Congress must not pass up this opportunity to truly reform the nation's health-care system, writes Washington Insurance Commissioner Mike Kreidler.
THINK health reform isn’t needed immediately? Step into my shoes for a moment.
I’m the insurance commissioner for Washington state. Every day, desperate people seek help from my office.
One woman lost her job and health coverage, only to discover her husband needed a critical operation. Another couple, both 62, struggle to pay $1,400 a month. And a retired couple is trying to help their uninsured son — a heart-transplant recipient — pay $2,000 a month for medication.
Good, affordable health insurance eludes more and more of us. Many people are only one accident or serious illness away from bankruptcy. And even many of those with good coverage know it may not be there tomorrow. Across the country, this anxiety hangs over workers’ and families’ heads.
- Seattle police officer faces firing over arrest of man carrying a golf club
- Man killed by escort had axes, shovel, bleach; may be linked to missing women
- Alaska Airlines has 72-hour sale on fall travel to Hawaii
- Kirkland hunter defends acquaintance who killed treasured lion Cecil
- Seattle-area home prices hit wall in May
Most Read Stories
I had a front-row seat during the last major attempt at reform. Sixteen years ago, I was a congressman on a key House health subcommittee. We failed then. We cannot afford to fail again.
Some argue that we cannot afford to make major changes during tough economic times. They’re wrong. We can’t afford not to fix this. We outspend developed nations 2-to-1 on health care, yet end up with outcomes that more closely resemble those of economic developing countries.
Yes, we have some great care here. But fewer of us have access to it. And if we stay the course, we’ll spend $33 trillion over the next decade for the same results. You’ll pay that. So will your kids, and so will your grandkids.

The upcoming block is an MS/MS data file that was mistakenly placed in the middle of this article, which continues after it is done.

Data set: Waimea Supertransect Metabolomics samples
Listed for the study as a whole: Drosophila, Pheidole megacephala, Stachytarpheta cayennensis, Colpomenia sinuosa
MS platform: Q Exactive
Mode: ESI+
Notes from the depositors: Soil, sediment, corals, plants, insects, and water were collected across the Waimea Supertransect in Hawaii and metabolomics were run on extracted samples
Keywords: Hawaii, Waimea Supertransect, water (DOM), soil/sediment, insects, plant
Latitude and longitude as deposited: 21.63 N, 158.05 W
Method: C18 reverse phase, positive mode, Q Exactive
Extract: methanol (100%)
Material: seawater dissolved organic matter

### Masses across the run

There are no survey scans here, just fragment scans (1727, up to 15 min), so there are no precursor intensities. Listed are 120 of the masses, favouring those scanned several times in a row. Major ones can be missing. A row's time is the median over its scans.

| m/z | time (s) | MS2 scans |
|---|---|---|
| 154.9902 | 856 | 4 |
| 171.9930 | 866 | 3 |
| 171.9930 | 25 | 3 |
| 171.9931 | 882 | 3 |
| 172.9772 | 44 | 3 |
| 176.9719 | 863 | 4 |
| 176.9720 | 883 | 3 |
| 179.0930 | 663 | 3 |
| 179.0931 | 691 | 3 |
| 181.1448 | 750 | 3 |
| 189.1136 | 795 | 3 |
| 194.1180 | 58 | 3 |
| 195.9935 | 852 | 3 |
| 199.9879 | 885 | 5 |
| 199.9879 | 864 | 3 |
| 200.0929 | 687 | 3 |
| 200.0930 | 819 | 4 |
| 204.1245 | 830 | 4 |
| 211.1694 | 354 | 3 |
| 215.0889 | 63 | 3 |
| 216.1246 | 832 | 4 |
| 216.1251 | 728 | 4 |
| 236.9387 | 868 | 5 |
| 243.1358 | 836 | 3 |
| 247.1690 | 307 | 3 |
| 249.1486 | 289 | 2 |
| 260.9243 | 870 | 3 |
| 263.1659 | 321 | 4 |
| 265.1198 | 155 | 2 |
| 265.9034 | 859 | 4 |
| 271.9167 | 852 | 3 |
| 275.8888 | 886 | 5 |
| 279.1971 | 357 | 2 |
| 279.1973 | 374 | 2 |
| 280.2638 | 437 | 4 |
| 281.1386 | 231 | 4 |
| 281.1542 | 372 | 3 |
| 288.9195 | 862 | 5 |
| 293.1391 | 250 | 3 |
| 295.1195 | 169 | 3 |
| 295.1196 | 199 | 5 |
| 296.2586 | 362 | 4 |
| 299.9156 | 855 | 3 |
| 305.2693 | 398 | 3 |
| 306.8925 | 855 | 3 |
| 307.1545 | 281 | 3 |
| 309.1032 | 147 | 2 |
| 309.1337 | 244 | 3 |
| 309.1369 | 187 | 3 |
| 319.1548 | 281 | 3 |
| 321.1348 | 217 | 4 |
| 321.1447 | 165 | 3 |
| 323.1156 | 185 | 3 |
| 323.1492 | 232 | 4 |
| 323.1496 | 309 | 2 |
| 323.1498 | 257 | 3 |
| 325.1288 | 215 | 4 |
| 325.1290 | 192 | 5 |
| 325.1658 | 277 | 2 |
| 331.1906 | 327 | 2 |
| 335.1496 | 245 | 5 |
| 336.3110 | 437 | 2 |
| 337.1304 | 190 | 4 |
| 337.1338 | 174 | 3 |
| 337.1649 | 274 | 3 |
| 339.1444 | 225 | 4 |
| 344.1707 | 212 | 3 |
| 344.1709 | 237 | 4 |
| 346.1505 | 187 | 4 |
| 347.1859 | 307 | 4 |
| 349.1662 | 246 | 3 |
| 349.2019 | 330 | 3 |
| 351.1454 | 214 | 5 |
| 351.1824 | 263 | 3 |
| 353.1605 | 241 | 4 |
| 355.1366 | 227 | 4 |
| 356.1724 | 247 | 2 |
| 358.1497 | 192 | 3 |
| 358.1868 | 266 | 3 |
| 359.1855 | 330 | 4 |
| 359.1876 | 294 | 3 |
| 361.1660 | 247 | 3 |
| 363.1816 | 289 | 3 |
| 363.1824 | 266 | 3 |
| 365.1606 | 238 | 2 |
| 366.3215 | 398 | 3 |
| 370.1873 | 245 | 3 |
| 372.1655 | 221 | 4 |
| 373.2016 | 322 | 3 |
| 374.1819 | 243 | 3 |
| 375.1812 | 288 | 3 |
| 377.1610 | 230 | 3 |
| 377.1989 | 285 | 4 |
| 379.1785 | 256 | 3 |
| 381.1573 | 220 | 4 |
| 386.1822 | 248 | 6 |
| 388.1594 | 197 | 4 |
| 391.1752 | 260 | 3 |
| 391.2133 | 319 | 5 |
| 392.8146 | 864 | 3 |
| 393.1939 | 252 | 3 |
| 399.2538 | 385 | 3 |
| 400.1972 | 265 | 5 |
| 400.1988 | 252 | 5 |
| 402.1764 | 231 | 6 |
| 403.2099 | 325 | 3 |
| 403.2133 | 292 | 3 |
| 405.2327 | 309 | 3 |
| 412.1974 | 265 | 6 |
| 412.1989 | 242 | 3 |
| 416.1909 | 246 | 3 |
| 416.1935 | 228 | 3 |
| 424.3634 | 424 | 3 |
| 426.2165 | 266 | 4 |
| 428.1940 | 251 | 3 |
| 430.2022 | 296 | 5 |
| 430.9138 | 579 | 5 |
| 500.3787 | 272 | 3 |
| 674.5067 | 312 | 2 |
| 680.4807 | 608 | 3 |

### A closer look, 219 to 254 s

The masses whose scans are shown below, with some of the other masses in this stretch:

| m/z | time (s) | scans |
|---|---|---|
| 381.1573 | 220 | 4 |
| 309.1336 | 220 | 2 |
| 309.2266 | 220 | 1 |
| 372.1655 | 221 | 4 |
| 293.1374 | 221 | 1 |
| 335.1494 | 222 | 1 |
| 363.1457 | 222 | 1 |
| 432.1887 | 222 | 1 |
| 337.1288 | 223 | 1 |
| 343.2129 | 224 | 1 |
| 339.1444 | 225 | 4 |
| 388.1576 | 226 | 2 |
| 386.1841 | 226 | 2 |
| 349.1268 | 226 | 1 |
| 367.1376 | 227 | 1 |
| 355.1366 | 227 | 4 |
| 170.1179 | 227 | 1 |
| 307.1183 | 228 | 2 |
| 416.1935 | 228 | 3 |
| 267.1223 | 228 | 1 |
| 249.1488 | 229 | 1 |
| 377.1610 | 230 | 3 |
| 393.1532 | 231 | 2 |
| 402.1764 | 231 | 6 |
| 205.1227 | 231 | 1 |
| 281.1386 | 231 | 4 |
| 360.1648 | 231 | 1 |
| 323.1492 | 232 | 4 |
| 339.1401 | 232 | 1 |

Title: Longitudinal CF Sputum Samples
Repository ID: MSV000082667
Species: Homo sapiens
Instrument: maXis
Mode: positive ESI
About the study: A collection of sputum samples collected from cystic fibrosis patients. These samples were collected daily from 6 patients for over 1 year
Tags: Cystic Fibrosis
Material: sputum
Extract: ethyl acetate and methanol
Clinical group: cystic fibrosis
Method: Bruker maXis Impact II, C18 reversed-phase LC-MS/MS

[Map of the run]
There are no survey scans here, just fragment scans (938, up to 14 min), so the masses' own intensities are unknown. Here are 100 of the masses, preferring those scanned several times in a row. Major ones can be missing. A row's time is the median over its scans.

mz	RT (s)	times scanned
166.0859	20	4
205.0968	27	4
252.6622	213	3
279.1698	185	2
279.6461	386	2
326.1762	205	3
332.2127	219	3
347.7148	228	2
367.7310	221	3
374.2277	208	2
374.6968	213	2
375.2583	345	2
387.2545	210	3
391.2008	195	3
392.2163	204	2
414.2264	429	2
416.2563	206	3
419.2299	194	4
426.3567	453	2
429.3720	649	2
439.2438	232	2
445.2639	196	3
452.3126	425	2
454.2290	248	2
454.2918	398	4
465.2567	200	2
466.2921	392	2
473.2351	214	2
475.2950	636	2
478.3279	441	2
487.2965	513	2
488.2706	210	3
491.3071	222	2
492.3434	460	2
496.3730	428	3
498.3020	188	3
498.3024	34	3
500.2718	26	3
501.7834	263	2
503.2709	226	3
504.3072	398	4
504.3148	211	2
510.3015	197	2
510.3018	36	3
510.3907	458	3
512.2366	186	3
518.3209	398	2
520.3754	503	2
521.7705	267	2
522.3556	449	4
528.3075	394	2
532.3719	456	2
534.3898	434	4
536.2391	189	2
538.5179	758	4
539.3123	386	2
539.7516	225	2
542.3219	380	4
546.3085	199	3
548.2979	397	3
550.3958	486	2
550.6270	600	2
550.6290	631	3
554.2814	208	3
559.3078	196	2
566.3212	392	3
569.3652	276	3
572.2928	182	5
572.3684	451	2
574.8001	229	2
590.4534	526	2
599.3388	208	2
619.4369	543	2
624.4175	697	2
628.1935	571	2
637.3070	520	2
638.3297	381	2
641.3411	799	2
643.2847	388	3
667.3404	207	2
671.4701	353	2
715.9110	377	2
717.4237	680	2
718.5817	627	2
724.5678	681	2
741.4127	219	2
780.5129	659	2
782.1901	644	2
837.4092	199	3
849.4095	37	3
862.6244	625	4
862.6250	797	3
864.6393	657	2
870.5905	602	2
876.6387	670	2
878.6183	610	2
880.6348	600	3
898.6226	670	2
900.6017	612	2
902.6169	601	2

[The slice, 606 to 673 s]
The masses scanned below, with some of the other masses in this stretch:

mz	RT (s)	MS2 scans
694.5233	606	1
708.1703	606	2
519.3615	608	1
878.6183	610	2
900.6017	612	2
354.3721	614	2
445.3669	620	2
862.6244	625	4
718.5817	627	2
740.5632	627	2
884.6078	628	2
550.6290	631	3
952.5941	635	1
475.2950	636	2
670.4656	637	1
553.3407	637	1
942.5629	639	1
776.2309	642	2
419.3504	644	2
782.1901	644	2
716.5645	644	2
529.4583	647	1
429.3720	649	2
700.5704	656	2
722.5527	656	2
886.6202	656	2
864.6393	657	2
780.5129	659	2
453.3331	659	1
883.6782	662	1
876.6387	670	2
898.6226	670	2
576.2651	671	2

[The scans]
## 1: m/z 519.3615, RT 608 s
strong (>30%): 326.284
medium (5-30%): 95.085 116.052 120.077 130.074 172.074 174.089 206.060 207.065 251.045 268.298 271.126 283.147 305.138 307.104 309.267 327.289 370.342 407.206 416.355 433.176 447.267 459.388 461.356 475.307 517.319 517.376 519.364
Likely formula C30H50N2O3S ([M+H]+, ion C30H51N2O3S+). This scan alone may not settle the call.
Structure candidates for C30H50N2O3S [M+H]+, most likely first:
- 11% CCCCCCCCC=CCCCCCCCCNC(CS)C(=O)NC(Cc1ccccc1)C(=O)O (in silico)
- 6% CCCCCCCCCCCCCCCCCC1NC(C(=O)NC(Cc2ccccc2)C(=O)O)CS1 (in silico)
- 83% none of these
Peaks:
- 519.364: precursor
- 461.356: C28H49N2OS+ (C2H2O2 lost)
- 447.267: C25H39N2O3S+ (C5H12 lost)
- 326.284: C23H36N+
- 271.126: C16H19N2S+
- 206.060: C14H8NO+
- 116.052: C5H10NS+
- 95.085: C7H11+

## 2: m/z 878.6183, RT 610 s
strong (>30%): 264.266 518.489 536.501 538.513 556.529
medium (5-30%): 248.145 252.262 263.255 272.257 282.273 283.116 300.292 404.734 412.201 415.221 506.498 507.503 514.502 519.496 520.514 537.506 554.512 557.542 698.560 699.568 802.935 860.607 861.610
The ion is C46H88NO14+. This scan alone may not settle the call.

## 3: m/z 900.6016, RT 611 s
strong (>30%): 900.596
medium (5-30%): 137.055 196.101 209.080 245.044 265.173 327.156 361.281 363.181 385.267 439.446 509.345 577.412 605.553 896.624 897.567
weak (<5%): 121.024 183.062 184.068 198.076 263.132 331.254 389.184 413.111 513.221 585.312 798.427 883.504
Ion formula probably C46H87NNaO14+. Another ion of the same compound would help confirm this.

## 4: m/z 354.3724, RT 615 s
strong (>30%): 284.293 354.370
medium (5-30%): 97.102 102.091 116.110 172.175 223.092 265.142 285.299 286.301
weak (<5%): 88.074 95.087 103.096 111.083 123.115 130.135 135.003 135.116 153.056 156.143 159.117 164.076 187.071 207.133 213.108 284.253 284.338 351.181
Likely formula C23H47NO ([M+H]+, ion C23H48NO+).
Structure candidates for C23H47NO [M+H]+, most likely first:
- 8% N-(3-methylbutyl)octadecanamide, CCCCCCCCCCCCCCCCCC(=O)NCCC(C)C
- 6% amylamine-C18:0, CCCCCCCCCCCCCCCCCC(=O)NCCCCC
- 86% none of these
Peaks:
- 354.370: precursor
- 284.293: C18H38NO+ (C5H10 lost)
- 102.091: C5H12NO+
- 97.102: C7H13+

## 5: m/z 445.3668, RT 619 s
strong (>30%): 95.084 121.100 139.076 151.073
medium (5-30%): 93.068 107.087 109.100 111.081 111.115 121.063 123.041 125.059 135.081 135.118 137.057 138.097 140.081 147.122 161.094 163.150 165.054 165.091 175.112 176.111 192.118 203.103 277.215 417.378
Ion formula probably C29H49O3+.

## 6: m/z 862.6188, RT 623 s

The current system is not sustainable. We cannot support costs that rise three times the rate of inflation without losing coverage, care and quality. And don’t think you’re immune from those pressures because you get your coverage at work or through a government-run plan, like Medicare. (Yes, government-run.) We’re all in the same boat. And it’s sinking.
What Congress is considering now should have been done years ago. We need universal coverage, insurance that’s not necessarily tied to your employer, and to stop letting pre-existing conditions wall people off from coverage. It should be affordable, with financial help for those who truly need it. A substantive, public-plan competitor to private insurance would help keep insurers honest and be another choice in the marketplace.
We need to get away from a system that pays doctors more for a flurry of tests and procedures. Instead, we must drive health care back to common-sense best practices. Technology can boost the efficiency of a health-care system awash in paper files and arcane billing codes. By giving more people access to routine care from the same doctor, we can nip problems before they become crises. Taxpayers and those with insurance are already helping foot the bill for those costly cases, even though many don’t know it.
Lastly, a health insurance “exchange” would allow one-stop shopping for consumers trying to compare different plans. And it would allow people to pool their risk so the coverage isn’t so expensive. As things stand today, a mom-and-pop business with a few employees can see its rates skyrocket if a worker is diagnosed with cancer, for example. That’s because the pool of people is so small. An exchange would meld all those little groups into a much bigger pool, lessening the risks — and the threat of a big spike in premiums — to small employers.
All this is being debated by Congress. We cannot let this window of opportunity slip by again. Not for ourselves, our friends and our families. Yes, change is scary. But this is good change. I see and hear it every day: The status quo is bad and getting worse. We can do better. We must.
State Insurance Commissioner Mike Kreidler is a former member of the U.S. House of Representatives, and a former health-care provider.